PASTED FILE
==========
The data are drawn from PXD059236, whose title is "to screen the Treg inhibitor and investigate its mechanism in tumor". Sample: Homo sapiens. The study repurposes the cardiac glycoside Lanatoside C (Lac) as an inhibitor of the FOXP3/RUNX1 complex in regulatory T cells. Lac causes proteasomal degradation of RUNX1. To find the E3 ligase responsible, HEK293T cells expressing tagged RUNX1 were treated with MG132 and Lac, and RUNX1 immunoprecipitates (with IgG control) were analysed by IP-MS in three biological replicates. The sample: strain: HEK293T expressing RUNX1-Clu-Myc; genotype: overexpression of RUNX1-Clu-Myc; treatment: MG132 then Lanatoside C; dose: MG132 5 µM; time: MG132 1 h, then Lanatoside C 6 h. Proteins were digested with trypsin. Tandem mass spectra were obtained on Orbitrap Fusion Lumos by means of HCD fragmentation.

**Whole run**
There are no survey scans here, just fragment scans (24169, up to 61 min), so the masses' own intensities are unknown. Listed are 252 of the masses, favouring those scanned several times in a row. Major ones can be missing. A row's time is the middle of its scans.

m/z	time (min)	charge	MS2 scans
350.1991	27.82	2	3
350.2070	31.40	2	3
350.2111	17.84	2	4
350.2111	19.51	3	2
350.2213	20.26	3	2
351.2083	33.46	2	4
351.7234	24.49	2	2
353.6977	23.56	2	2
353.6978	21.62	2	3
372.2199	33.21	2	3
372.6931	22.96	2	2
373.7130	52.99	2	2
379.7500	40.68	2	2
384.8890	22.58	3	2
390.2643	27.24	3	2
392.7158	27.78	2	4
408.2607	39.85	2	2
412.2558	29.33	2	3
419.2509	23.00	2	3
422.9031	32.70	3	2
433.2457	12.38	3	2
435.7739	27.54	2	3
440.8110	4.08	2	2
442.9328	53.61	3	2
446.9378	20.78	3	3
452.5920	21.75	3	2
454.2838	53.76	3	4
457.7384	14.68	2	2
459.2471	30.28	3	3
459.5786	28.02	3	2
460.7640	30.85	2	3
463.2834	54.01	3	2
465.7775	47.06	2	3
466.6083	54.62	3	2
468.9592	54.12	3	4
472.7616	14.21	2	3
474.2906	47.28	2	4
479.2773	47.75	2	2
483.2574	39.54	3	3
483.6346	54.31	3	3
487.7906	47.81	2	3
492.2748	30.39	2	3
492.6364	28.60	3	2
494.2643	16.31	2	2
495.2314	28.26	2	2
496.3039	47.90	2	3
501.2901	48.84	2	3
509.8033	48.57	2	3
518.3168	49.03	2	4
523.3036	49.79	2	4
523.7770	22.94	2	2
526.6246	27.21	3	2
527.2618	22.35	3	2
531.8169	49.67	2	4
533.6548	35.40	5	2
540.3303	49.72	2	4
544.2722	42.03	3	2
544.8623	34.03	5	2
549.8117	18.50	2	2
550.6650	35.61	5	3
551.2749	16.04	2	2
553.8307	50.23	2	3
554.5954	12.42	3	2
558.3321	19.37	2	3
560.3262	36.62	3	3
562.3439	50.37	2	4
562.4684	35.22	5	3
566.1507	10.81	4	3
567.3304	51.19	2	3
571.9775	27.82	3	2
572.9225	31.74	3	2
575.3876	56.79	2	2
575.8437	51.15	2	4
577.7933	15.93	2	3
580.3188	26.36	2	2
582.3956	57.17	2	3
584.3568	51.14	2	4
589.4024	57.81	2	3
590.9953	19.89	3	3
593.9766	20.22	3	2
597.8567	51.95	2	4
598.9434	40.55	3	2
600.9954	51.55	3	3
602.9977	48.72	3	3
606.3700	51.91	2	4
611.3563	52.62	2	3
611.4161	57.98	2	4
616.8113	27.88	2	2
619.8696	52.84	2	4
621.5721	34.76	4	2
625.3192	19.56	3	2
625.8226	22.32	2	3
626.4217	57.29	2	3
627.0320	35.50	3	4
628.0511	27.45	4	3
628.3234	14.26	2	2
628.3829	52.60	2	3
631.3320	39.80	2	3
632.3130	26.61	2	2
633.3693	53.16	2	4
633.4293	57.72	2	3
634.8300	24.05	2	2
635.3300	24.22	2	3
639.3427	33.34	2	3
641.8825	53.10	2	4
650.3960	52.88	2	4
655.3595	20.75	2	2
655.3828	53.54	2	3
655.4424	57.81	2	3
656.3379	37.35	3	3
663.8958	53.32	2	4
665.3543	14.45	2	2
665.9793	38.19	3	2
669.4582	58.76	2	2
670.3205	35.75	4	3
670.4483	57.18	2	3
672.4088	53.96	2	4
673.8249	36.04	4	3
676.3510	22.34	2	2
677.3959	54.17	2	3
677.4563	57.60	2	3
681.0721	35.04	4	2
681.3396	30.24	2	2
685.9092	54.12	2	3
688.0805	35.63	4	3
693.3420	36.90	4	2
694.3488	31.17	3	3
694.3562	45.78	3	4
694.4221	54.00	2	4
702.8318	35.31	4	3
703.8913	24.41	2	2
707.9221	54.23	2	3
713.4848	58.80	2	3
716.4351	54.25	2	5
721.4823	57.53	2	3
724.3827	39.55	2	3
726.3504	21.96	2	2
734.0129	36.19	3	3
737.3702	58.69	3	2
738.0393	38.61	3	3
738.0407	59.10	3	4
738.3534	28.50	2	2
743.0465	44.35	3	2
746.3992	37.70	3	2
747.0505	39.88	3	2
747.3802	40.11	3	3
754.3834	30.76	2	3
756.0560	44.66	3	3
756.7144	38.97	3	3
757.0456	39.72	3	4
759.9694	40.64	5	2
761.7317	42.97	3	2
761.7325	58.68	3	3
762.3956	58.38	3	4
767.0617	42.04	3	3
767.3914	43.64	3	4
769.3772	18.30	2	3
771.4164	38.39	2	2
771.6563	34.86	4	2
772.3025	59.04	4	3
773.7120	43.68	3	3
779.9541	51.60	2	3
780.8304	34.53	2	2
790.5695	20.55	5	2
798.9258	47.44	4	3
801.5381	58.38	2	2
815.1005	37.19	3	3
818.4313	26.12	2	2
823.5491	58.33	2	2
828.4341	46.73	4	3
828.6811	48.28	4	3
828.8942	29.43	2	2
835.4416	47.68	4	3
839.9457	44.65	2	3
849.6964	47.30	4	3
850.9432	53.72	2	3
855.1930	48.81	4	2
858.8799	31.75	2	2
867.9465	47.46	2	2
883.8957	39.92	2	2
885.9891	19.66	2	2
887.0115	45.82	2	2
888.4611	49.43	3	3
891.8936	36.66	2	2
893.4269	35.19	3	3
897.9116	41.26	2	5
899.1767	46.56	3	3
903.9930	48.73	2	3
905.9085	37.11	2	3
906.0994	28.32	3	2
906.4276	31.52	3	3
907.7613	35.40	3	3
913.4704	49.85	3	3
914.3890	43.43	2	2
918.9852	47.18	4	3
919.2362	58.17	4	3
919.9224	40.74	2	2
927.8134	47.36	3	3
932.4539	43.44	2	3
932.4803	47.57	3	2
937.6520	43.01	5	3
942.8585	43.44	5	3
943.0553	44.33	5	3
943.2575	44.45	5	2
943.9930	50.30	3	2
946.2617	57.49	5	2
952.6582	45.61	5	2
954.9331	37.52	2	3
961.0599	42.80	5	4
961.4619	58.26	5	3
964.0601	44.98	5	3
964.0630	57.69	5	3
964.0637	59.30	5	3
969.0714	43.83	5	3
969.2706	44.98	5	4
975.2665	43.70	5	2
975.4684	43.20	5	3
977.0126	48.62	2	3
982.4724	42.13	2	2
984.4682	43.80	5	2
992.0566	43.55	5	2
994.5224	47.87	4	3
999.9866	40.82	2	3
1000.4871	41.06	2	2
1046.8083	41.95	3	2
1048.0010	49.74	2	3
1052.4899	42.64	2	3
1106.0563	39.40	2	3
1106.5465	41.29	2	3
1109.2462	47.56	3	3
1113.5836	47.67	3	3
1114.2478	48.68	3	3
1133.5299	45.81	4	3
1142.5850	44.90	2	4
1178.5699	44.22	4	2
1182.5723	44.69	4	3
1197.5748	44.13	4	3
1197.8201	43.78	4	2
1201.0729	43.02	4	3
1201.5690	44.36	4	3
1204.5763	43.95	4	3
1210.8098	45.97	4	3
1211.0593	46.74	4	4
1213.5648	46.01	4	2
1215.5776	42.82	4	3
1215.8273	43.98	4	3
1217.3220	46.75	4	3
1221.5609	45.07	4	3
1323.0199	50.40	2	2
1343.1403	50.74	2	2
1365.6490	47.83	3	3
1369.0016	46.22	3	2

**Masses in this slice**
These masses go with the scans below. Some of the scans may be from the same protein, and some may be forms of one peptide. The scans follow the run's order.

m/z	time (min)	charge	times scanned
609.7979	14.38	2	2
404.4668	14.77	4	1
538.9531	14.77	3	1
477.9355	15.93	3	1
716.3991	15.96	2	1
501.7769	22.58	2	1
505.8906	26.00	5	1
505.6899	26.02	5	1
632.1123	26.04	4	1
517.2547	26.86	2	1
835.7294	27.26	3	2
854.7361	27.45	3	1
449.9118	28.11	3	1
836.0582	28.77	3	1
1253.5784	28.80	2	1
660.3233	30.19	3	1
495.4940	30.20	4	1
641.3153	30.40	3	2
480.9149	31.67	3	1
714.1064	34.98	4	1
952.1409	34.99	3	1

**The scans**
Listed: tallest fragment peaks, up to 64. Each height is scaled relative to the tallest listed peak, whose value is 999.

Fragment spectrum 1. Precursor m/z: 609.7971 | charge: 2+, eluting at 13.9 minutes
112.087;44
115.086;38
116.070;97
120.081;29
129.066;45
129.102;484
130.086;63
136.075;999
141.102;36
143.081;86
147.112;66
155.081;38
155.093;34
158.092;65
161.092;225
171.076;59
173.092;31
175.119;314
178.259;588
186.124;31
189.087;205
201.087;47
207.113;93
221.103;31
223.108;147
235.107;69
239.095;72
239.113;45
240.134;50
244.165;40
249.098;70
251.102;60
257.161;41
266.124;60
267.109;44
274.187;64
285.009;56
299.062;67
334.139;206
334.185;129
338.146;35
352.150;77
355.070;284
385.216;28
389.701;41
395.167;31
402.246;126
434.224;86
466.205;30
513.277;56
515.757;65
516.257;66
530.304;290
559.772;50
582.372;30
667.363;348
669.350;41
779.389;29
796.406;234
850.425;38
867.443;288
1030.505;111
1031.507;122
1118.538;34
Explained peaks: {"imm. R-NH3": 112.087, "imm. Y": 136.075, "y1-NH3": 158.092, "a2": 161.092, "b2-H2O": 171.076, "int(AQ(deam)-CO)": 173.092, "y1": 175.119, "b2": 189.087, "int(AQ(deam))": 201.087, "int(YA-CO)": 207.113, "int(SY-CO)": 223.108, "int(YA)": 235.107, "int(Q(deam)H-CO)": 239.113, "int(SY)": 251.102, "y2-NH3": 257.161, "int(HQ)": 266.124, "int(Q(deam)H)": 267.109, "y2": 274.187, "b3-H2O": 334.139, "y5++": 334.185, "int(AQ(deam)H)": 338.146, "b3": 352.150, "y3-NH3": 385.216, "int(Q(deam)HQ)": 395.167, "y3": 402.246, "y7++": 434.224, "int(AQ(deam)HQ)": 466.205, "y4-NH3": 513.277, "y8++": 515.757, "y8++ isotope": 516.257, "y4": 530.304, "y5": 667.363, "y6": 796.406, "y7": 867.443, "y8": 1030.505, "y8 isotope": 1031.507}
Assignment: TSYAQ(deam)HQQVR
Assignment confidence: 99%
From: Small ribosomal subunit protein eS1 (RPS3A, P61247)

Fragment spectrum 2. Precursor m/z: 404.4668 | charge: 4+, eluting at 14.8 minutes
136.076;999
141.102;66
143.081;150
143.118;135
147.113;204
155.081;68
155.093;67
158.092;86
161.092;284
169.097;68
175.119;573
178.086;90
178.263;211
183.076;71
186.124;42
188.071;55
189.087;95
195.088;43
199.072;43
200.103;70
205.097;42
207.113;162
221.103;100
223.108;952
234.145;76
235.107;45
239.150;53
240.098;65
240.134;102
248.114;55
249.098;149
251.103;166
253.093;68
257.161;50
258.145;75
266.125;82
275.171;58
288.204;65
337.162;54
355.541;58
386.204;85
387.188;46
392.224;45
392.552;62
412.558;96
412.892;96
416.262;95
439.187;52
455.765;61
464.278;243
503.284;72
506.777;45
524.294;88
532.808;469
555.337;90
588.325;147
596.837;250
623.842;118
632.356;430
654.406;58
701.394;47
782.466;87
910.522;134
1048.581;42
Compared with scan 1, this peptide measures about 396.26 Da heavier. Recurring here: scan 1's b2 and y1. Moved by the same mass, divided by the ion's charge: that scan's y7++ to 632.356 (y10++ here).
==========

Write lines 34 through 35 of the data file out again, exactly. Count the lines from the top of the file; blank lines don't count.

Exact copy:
459.5786	28.02	3	2
460.7640	30.85	2	3